San Franciscans hate homelessness. Some of us blame the homeless themselves for their circumstances. Others see, in the disorder in our BART stations and on our sidewalks, the obscene consequences of the increasing economic inequality and fraying of our social safety net that have been accelerating since the eighties. Whatever the explanation, it’s the rare individual who manages to spend any significant time in our City without at least a twinge of unease that so many among us lack a safe warm place to sleep each night. And I think for most of us housed folks, it’s more than a twinge; it’s a recurrent revulsion at how many very sick people are being left to rot and die on our streets.
Of course we become inured to it over time, but every so often something happens to make the human tragedy playing out just outside our doors a little more real. I had one such shock a few years when, volunteering at a Sunday morning breakfast for poor and homeless people, I found myself looking into the eyes of a guy I had gone on a few dates with a decade before. The last time I had seen him, he was a UC Berkeley grad with a good job and on the way up. Since then, I learned he had spiraled out, developed a meth habit, seroconverted, lost his job and his home, and now there he was, living outdoors, waiting in line at a church for a free meal.
Just this last month I received a chain of worried emails about an old college friend, so sweet and charming then, now bipolar and likely using drugs, who had found his way from our happy times at Yale twenty years before to the streets of San Francisco today. This friend has plainly gone completely bonkers, and yet those who have tried to intervene and get him help have found there is nothing that they could do. He’s been repeatedly talked to, and occasionally picked up by the police, but unless he poses an imminent threat to himself or others, the police say, there is no help for him. And besides, they tell us, there aren’t enough psychiatric beds even for those people who are an imminent threat. Our friend is on his own.
Coincidentally, I recently happened upon an article about City cuts to the services provided by the Homeless Outreach Team. As reported by Randy Shaw in Beyond Chron (“SF Cuts Homeless Outreach,” August 28, 2014), through the end of November, the Team will, among other reductions, discontinue transport and outreach services on Saturdays and Sundays, and not accept any new case management clients until further notice. The Team will remain staffed 24 hours a day Monday through Friday; however, reads the Department of Public Health Advisory, “expect delays.”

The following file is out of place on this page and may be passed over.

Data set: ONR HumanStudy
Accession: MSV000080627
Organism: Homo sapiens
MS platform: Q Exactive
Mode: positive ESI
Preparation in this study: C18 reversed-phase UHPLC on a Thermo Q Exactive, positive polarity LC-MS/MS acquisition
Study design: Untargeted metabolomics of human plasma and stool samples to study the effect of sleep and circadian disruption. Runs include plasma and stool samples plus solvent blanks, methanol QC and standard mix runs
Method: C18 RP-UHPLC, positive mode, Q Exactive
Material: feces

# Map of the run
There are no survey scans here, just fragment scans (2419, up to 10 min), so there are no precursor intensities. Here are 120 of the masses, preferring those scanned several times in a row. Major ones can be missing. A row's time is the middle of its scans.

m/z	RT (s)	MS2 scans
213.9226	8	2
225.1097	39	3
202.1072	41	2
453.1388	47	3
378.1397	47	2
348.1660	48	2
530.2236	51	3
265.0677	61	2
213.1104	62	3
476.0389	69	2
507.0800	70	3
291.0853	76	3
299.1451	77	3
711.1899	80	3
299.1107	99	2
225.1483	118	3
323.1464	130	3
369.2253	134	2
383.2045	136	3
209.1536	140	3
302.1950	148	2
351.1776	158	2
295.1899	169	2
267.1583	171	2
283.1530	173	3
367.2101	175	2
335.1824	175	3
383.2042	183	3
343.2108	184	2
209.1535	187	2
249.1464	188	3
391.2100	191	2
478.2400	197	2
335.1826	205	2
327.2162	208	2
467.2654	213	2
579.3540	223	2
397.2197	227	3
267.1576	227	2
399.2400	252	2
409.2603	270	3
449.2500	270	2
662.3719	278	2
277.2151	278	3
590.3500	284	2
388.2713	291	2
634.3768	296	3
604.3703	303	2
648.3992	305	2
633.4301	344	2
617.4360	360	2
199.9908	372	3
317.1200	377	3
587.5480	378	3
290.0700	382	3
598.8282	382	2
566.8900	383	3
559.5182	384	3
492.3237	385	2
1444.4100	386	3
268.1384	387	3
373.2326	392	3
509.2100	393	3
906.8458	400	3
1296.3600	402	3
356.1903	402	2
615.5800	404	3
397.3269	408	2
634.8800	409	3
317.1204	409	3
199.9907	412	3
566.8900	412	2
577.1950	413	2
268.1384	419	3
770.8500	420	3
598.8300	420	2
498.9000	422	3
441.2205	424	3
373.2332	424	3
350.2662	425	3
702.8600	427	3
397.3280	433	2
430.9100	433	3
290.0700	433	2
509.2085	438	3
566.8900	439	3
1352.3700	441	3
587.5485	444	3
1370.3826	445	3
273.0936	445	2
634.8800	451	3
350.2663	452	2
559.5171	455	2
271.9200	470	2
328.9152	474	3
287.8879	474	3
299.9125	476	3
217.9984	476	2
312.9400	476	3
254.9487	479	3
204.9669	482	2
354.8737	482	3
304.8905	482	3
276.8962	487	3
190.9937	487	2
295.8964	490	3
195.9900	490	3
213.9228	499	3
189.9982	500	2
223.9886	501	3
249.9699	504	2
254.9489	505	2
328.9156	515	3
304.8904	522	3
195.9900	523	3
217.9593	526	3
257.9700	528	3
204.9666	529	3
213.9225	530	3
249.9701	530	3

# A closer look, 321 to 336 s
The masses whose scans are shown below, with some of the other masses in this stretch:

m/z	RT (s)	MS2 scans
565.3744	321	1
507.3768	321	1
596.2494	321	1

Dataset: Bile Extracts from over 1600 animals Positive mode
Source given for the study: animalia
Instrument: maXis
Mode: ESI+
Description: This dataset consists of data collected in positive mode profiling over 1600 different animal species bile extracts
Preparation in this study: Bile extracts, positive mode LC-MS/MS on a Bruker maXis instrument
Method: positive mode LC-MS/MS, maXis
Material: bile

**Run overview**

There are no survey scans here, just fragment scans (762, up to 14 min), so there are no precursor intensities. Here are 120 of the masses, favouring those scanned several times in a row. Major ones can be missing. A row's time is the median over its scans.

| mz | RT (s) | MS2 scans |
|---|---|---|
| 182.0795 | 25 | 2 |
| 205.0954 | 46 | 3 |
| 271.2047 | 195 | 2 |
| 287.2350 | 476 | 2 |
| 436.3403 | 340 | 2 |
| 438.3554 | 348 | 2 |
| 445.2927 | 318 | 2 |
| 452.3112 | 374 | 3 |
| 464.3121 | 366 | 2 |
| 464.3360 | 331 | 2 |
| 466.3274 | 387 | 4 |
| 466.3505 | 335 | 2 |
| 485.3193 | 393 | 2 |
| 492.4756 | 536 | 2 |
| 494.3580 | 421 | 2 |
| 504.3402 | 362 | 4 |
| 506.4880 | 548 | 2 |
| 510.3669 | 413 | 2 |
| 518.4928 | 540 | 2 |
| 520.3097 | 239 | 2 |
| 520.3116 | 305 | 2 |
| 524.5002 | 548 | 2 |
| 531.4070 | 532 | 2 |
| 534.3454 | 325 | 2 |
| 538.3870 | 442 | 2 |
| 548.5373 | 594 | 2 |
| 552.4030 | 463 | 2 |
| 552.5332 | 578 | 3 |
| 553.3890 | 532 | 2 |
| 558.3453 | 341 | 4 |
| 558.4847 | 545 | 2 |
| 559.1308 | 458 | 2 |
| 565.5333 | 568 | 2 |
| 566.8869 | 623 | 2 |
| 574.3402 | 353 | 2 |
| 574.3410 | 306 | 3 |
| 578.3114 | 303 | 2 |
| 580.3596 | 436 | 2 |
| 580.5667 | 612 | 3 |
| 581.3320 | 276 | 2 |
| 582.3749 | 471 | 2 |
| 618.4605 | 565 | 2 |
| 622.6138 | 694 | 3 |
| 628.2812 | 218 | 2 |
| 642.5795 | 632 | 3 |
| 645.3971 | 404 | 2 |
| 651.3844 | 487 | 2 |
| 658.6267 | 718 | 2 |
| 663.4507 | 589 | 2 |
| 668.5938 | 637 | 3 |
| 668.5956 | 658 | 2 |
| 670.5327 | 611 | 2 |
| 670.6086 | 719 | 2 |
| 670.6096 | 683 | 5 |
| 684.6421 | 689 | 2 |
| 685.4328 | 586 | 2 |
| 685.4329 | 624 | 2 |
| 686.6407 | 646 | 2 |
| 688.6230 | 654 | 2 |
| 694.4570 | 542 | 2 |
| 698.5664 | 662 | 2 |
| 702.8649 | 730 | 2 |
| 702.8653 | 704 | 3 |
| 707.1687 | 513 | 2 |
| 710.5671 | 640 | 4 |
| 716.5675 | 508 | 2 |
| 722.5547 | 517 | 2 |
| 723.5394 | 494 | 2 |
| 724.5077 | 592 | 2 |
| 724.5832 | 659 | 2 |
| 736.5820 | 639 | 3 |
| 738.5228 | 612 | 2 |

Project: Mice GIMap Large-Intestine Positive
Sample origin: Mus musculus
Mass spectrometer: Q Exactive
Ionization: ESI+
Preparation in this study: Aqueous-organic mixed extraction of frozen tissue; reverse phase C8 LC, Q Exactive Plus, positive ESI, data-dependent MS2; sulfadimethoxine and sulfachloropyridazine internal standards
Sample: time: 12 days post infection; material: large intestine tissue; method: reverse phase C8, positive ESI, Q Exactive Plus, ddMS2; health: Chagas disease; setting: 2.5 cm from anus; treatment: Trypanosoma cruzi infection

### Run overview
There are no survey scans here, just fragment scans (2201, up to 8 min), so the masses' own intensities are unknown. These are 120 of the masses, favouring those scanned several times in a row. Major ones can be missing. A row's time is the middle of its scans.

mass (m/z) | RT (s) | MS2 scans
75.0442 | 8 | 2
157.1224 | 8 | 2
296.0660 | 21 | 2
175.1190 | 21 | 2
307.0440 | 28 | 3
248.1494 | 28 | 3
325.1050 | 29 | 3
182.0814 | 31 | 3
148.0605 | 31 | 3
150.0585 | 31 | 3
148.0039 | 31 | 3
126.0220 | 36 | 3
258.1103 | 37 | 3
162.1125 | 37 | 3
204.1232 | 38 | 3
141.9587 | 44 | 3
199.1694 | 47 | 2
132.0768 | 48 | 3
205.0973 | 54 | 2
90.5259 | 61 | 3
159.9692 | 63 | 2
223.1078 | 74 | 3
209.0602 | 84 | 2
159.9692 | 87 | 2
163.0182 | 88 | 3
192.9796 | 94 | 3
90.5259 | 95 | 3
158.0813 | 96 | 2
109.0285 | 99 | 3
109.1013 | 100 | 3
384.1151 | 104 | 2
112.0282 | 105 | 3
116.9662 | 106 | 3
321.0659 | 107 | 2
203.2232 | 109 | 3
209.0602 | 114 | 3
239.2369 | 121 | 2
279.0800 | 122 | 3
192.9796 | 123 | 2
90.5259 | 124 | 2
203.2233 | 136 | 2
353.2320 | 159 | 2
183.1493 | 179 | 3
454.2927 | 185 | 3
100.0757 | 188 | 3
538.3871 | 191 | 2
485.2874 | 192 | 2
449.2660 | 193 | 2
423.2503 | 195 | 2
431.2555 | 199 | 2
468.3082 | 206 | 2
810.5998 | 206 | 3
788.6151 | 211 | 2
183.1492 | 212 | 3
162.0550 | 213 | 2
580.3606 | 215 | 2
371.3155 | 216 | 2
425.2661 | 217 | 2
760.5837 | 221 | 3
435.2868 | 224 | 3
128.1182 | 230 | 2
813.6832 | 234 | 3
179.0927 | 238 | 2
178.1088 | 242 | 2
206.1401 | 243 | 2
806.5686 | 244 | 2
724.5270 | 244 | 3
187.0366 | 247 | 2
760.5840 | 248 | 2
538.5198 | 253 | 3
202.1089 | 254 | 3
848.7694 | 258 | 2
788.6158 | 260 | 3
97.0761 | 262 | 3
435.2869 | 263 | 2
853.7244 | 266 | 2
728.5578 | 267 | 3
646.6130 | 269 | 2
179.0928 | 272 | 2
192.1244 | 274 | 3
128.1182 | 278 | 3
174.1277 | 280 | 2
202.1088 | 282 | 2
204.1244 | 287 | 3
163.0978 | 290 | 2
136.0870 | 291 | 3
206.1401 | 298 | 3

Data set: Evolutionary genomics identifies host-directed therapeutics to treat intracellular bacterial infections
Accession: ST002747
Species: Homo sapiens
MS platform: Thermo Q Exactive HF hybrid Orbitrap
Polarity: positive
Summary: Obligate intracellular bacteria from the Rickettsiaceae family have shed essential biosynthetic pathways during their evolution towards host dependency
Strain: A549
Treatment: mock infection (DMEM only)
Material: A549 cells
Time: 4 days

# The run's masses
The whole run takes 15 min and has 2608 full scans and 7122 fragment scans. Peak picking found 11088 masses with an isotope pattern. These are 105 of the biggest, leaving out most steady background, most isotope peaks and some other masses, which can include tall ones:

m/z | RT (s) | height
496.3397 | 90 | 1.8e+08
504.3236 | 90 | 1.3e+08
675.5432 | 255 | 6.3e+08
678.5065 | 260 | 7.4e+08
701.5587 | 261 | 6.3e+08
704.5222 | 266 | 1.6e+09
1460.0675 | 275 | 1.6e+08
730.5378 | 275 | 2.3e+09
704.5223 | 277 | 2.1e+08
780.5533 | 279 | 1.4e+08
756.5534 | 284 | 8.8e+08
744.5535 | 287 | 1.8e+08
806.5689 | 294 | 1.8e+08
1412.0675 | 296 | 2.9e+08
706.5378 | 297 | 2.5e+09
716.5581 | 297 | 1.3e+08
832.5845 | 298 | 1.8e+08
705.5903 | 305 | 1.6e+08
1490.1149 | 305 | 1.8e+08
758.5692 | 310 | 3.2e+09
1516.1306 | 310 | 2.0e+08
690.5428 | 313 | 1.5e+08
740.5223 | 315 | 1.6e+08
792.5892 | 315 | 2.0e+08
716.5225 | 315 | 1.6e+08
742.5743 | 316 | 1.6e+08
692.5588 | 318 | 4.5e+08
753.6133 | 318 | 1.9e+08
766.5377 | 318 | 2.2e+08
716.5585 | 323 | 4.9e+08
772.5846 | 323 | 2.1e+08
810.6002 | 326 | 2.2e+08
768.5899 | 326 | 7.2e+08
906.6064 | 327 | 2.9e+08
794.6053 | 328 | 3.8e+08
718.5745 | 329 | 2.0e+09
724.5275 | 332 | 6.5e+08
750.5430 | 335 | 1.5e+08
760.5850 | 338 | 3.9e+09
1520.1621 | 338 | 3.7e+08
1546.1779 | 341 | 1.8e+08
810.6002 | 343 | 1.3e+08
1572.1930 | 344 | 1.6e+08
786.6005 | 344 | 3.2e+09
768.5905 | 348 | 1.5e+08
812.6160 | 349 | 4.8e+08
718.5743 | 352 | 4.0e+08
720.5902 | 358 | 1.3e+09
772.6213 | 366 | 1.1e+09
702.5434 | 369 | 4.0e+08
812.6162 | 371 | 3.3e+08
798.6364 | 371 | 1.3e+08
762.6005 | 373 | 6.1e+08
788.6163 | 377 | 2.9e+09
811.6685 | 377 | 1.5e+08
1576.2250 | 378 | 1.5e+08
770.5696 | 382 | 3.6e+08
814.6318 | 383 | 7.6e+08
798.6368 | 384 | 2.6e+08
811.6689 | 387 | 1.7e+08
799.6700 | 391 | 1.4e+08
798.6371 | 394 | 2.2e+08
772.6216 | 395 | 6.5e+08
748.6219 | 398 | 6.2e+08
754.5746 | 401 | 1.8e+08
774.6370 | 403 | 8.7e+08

Now there may be a perfectly reasonable explanation for these cuts. And indeed, given the reality of limited and insufficient public dollars, it may be more appropriate to spend those resources on the beds and services themselves rather than on outreach to homeless people for whom no beds or services are available.
Yet I still wonder, how this can possibly be? Here we are a decade after Angela Alioto and Gavin Newsom gave us their Ten Year Plan To End Chronic Homelessness, after a series of opportunistic ballot measures promoted by politicians pandering to San Franciscans’ outrage over the colonization of our public spaces by people who have nowhere else to be, living in one of the wealthiest cities and regions on earth. But the painfully obvious truth is we have no real plan to end chronic homelessness; we haven’t even tried to figure out what that would look like or how much it would cost. Although we are creatively and continuously converting our City into an ever more efficient platform for the generation of private wealth, we have not shown similar creativity in tapping that wealth to solve our most pressing public problems.
As Newsom used to like to say, “If you keep doing what you’ve been doing, you’ll get what you got.” What we got is thousands of sick homeless people drifting alone among us, getting sicker and sicker, with little dignity and less hope. San Franciscans are right to be outraged; the fact is we may not be outraged enough.